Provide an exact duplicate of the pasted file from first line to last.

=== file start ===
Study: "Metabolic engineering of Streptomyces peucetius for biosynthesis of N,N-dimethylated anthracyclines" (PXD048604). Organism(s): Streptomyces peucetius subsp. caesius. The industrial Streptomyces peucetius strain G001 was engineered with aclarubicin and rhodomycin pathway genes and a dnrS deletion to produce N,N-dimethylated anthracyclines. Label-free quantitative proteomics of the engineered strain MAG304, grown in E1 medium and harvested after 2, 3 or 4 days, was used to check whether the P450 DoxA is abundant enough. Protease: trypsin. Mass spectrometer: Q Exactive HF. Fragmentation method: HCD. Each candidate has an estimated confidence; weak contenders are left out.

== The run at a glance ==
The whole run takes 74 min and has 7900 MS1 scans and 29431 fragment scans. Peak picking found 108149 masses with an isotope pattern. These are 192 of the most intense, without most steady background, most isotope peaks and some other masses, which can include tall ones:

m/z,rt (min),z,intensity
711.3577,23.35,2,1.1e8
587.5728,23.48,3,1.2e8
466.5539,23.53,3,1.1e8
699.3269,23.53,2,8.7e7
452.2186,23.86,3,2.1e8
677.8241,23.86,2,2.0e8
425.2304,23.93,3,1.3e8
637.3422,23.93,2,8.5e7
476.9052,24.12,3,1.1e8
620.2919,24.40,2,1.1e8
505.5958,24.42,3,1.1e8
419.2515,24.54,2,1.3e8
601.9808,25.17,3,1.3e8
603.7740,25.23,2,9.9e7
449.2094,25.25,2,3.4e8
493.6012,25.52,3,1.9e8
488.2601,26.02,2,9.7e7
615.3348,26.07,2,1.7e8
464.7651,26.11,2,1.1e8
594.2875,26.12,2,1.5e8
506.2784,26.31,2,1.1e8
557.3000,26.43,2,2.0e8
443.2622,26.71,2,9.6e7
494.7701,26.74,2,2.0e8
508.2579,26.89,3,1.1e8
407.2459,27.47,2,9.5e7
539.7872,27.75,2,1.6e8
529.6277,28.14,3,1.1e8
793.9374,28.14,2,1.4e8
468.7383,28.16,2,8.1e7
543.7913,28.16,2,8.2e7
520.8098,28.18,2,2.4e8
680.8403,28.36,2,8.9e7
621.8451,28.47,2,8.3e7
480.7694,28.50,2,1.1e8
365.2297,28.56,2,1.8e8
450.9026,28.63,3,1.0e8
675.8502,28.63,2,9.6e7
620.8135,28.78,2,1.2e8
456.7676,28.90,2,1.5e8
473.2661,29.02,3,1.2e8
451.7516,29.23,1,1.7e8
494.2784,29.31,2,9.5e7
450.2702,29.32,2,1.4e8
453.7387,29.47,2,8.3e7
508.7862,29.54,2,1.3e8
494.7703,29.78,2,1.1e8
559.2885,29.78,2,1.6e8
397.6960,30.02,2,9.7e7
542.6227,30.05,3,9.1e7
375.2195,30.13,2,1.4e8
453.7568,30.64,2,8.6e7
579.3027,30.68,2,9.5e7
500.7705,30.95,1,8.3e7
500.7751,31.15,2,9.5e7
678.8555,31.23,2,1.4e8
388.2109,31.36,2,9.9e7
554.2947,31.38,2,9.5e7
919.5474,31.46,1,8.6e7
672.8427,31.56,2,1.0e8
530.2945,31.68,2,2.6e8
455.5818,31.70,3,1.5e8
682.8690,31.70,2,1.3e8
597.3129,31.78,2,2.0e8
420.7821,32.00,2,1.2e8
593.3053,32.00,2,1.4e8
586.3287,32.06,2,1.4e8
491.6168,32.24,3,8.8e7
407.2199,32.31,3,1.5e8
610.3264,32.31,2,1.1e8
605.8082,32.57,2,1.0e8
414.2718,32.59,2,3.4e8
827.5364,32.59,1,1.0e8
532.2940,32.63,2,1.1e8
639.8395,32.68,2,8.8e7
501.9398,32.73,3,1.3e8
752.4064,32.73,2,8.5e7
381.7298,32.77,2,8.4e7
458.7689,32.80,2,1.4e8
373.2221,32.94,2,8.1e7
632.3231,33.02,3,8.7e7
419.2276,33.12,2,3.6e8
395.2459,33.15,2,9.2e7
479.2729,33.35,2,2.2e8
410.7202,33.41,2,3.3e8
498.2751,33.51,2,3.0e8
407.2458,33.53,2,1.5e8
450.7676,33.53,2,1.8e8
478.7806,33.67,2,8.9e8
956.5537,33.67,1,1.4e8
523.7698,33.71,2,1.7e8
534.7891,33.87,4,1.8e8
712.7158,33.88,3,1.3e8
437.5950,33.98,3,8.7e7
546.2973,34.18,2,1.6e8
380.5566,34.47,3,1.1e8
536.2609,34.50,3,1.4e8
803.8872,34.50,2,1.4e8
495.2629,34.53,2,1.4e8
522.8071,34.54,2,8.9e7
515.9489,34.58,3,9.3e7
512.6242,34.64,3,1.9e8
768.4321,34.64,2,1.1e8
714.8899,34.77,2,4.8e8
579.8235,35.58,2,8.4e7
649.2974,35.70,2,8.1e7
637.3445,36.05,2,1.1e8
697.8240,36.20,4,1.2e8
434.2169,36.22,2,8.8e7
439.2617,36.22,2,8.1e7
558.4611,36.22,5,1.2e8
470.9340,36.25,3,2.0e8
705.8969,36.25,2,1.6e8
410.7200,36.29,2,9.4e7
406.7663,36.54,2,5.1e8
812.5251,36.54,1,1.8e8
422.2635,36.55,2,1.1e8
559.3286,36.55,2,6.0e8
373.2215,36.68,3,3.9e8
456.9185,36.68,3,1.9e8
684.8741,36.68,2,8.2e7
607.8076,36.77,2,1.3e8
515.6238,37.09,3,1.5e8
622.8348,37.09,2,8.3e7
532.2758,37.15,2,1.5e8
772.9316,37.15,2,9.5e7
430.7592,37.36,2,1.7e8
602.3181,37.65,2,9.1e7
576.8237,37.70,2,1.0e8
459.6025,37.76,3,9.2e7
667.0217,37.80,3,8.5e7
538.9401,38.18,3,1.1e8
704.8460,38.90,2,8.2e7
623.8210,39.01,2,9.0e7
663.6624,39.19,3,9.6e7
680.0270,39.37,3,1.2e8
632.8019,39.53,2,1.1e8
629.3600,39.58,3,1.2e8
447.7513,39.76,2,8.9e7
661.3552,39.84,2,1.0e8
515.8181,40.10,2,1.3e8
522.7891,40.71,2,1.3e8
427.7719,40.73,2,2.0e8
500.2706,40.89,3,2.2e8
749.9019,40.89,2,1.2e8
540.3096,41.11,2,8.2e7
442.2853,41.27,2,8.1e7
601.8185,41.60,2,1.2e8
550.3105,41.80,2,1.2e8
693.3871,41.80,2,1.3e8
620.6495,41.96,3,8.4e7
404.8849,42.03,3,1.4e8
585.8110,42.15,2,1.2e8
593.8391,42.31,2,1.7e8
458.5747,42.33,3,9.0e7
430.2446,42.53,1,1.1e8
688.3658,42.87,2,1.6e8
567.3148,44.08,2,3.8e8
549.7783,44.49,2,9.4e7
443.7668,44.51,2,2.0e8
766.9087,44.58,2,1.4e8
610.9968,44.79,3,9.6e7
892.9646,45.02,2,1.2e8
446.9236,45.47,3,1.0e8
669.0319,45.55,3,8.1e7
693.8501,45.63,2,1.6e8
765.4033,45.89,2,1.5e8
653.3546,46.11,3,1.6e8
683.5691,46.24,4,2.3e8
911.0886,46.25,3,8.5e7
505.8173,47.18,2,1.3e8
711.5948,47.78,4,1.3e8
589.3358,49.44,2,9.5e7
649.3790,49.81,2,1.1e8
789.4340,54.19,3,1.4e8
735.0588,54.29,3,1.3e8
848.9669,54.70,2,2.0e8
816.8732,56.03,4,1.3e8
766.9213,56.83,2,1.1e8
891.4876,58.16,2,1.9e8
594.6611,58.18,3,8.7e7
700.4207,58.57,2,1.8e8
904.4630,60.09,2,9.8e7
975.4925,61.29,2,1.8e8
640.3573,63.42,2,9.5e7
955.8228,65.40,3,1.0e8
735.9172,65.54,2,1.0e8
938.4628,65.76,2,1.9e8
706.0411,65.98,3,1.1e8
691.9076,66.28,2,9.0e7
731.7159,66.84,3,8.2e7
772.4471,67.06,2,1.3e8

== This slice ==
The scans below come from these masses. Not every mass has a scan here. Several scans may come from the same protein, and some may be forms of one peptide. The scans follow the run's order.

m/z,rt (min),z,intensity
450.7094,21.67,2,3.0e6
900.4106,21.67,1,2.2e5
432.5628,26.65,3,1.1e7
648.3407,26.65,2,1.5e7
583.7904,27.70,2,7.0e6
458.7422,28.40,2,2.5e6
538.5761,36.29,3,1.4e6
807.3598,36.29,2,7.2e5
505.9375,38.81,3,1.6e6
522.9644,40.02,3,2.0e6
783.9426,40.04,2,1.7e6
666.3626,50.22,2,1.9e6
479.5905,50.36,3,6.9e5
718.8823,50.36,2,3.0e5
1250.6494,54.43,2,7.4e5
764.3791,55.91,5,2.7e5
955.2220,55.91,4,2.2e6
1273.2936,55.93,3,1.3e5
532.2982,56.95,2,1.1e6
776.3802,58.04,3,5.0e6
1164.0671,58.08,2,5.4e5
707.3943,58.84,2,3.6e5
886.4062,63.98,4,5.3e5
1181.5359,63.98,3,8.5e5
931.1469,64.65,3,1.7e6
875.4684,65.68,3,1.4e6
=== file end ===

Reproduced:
Study: "Metabolic engineering of Streptomyces peucetius for biosynthesis of N,N-dimethylated anthracyclines" (PXD048604). Organism(s): Streptomyces peucetius subsp. caesius. The industrial Streptomyces peucetius strain G001 was engineered with aclarubicin and rhodomycin pathway genes and a dnrS deletion to produce N,N-dimethylated anthracyclines. Label-free quantitative proteomics of the engineered strain MAG304, grown in E1 medium and harvested after 2, 3 or 4 days, was used to check whether the P450 DoxA is abundant enough. Protease: trypsin. Mass spectrometer: Q Exactive HF. Fragmentation method: HCD. Each candidate has an estimated confidence; weak contenders are left out.

== The run at a glance ==
The whole run takes 74 min and has 7900 MS1 scans and 29431 fragment scans. Peak picking found 108149 masses with an isotope pattern. These are 192 of the most intense, without most steady background, most isotope peaks and some other masses, which can include tall ones:

m/z,rt (min),z,intensity
711.3577,23.35,2,1.1e8
587.5728,23.48,3,1.2e8
466.5539,23.53,3,1.1e8
699.3269,23.53,2,8.7e7
452.2186,23.86,3,2.1e8
677.8241,23.86,2,2.0e8
425.2304,23.93,3,1.3e8
637.3422,23.93,2,8.5e7
476.9052,24.12,3,1.1e8
620.2919,24.40,2,1.1e8
505.5958,24.42,3,1.1e8
419.2515,24.54,2,1.3e8
601.9808,25.17,3,1.3e8
603.7740,25.23,2,9.9e7
449.2094,25.25,2,3.4e8
493.6012,25.52,3,1.9e8
488.2601,26.02,2,9.7e7
615.3348,26.07,2,1.7e8
464.7651,26.11,2,1.1e8
594.2875,26.12,2,1.5e8
506.2784,26.31,2,1.1e8
557.3000,26.43,2,2.0e8
443.2622,26.71,2,9.6e7
494.7701,26.74,2,2.0e8
508.2579,26.89,3,1.1e8
407.2459,27.47,2,9.5e7
539.7872,27.75,2,1.6e8
529.6277,28.14,3,1.1e8
793.9374,28.14,2,1.4e8
468.7383,28.16,2,8.1e7
543.7913,28.16,2,8.2e7
520.8098,28.18,2,2.4e8
680.8403,28.36,2,8.9e7
621.8451,28.47,2,8.3e7
480.7694,28.50,2,1.1e8
365.2297,28.56,2,1.8e8
450.9026,28.63,3,1.0e8
675.8502,28.63,2,9.6e7
620.8135,28.78,2,1.2e8
456.7676,28.90,2,1.5e8
473.2661,29.02,3,1.2e8
451.7516,29.23,1,1.7e8
494.2784,29.31,2,9.5e7
450.2702,29.32,2,1.4e8
453.7387,29.47,2,8.3e7
508.7862,29.54,2,1.3e8
494.7703,29.78,2,1.1e8
559.2885,29.78,2,1.6e8
397.6960,30.02,2,9.7e7
542.6227,30.05,3,9.1e7
375.2195,30.13,2,1.4e8
453.7568,30.64,2,8.6e7
579.3027,30.68,2,9.5e7
500.7705,30.95,1,8.3e7
500.7751,31.15,2,9.5e7
678.8555,31.23,2,1.4e8
388.2109,31.36,2,9.9e7
554.2947,31.38,2,9.5e7
919.5474,31.46,1,8.6e7
672.8427,31.56,2,1.0e8
530.2945,31.68,2,2.6e8
455.5818,31.70,3,1.5e8
682.8690,31.70,2,1.3e8
597.3129,31.78,2,2.0e8
420.7821,32.00,2,1.2e8
593.3053,32.00,2,1.4e8
586.3287,32.06,2,1.4e8
491.6168,32.24,3,8.8e7
407.2199,32.31,3,1.5e8
610.3264,32.31,2,1.1e8
605.8082,32.57,2,1.0e8
414.2718,32.59,2,3.4e8
827.5364,32.59,1,1.0e8
532.2940,32.63,2,1.1e8
639.8395,32.68,2,8.8e7
501.9398,32.73,3,1.3e8
752.4064,32.73,2,8.5e7
381.7298,32.77,2,8.4e7
458.7689,32.80,2,1.4e8
373.2221,32.94,2,8.1e7
632.3231,33.02,3,8.7e7
419.2276,33.12,2,3.6e8
395.2459,33.15,2,9.2e7
479.2729,33.35,2,2.2e8
410.7202,33.41,2,3.3e8
498.2751,33.51,2,3.0e8
407.2458,33.53,2,1.5e8
450.7676,33.53,2,1.8e8
478.7806,33.67,2,8.9e8
956.5537,33.67,1,1.4e8
523.7698,33.71,2,1.7e8
534.7891,33.87,4,1.8e8
712.7158,33.88,3,1.3e8
437.5950,33.98,3,8.7e7
546.2973,34.18,2,1.6e8
380.5566,34.47,3,1.1e8
536.2609,34.50,3,1.4e8
803.8872,34.50,2,1.4e8
495.2629,34.53,2,1.4e8
522.8071,34.54,2,8.9e7
515.9489,34.58,3,9.3e7
512.6242,34.64,3,1.9e8
768.4321,34.64,2,1.1e8
714.8899,34.77,2,4.8e8
579.8235,35.58,2,8.4e7
649.2974,35.70,2,8.1e7
637.3445,36.05,2,1.1e8
697.8240,36.20,4,1.2e8
434.2169,36.22,2,8.8e7
439.2617,36.22,2,8.1e7
558.4611,36.22,5,1.2e8
470.9340,36.25,3,2.0e8
705.8969,36.25,2,1.6e8
410.7200,36.29,2,9.4e7
406.7663,36.54,2,5.1e8
812.5251,36.54,1,1.8e8
422.2635,36.55,2,1.1e8
559.3286,36.55,2,6.0e8
373.2215,36.68,3,3.9e8
456.9185,36.68,3,1.9e8
684.8741,36.68,2,8.2e7
607.8076,36.77,2,1.3e8
515.6238,37.09,3,1.5e8
622.8348,37.09,2,8.3e7
532.2758,37.15,2,1.5e8
772.9316,37.15,2,9.5e7
430.7592,37.36,2,1.7e8
602.3181,37.65,2,9.1e7
576.8237,37.70,2,1.0e8
459.6025,37.76,3,9.2e7
667.0217,37.80,3,8.5e7
538.9401,38.18,3,1.1e8
704.8460,38.90,2,8.2e7
623.8210,39.01,2,9.0e7
663.6624,39.19,3,9.6e7
680.0270,39.37,3,1.2e8
632.8019,39.53,2,1.1e8
629.3600,39.58,3,1.2e8
447.7513,39.76,2,8.9e7
661.3552,39.84,2,1.0e8
515.8181,40.10,2,1.3e8
522.7891,40.71,2,1.3e8
427.7719,40.73,2,2.0e8
500.2706,40.89,3,2.2e8
749.9019,40.89,2,1.2e8
540.3096,41.11,2,8.2e7
442.2853,41.27,2,8.1e7
601.8185,41.60,2,1.2e8
550.3105,41.80,2,1.2e8
693.3871,41.80,2,1.3e8
620.6495,41.96,3,8.4e7
404.8849,42.03,3,1.4e8
585.8110,42.15,2,1.2e8
593.8391,42.31,2,1.7e8
458.5747,42.33,3,9.0e7
430.2446,42.53,1,1.1e8
688.3658,42.87,2,1.6e8
567.3148,44.08,2,3.8e8
549.7783,44.49,2,9.4e7
443.7668,44.51,2,2.0e8
766.9087,44.58,2,1.4e8
610.9968,44.79,3,9.6e7
892.9646,45.02,2,1.2e8
446.9236,45.47,3,1.0e8
669.0319,45.55,3,8.1e7
693.8501,45.63,2,1.6e8
765.4033,45.89,2,1.5e8
653.3546,46.11,3,1.6e8
683.5691,46.24,4,2.3e8
911.0886,46.25,3,8.5e7
505.8173,47.18,2,1.3e8
711.5948,47.78,4,1.3e8
589.3358,49.44,2,9.5e7
649.3790,49.81,2,1.1e8
789.4340,54.19,3,1.4e8
735.0588,54.29,3,1.3e8
848.9669,54.70,2,2.0e8
816.8732,56.03,4,1.3e8
766.9213,56.83,2,1.1e8
891.4876,58.16,2,1.9e8
594.6611,58.18,3,8.7e7
700.4207,58.57,2,1.8e8
904.4630,60.09,2,9.8e7
975.4925,61.29,2,1.8e8
640.3573,63.42,2,9.5e7
955.8228,65.40,3,1.0e8
735.9172,65.54,2,1.0e8
938.4628,65.76,2,1.9e8
706.0411,65.98,3,1.1e8
691.9076,66.28,2,9.0e7
731.7159,66.84,3,8.2e7
772.4471,67.06,2,1.3e8

== This slice ==
The scans below come from these masses. Not every mass has a scan here. Several scans may come from the same protein, and some may be forms of one peptide. The scans follow the run's order.

m/z,rt (min),z,intensity
450.7094,21.67,2,3.0e6
900.4106,21.67,1,2.2e5
432.5628,26.65,3,1.1e7
648.3407,26.65,2,1.5e7
583.7904,27.70,2,7.0e6
458.7422,28.40,2,2.5e6
538.5761,36.29,3,1.4e6
807.3598,36.29,2,7.2e5
505.9375,38.81,3,1.6e6
522.9644,40.02,3,2.0e6
783.9426,40.04,2,1.7e6
666.3626,50.22,2,1.9e6
479.5905,50.36,3,6.9e5
718.8823,50.36,2,3.0e5
1250.6494,54.43,2,7.4e5
764.3791,55.91,5,2.7e5
955.2220,55.91,4,2.2e6
1273.2936,55.93,3,1.3e5
532.2982,56.95,2,1.1e6
776.3802,58.04,3,5.0e6
1164.0671,58.08,2,5.4e5
707.3943,58.84,2,3.6e5
886.4062,63.98,4,5.3e5
1181.5359,63.98,3,8.5e5
931.1469,64.65,3,1.7e6
875.4684,65.68,3,1.4e6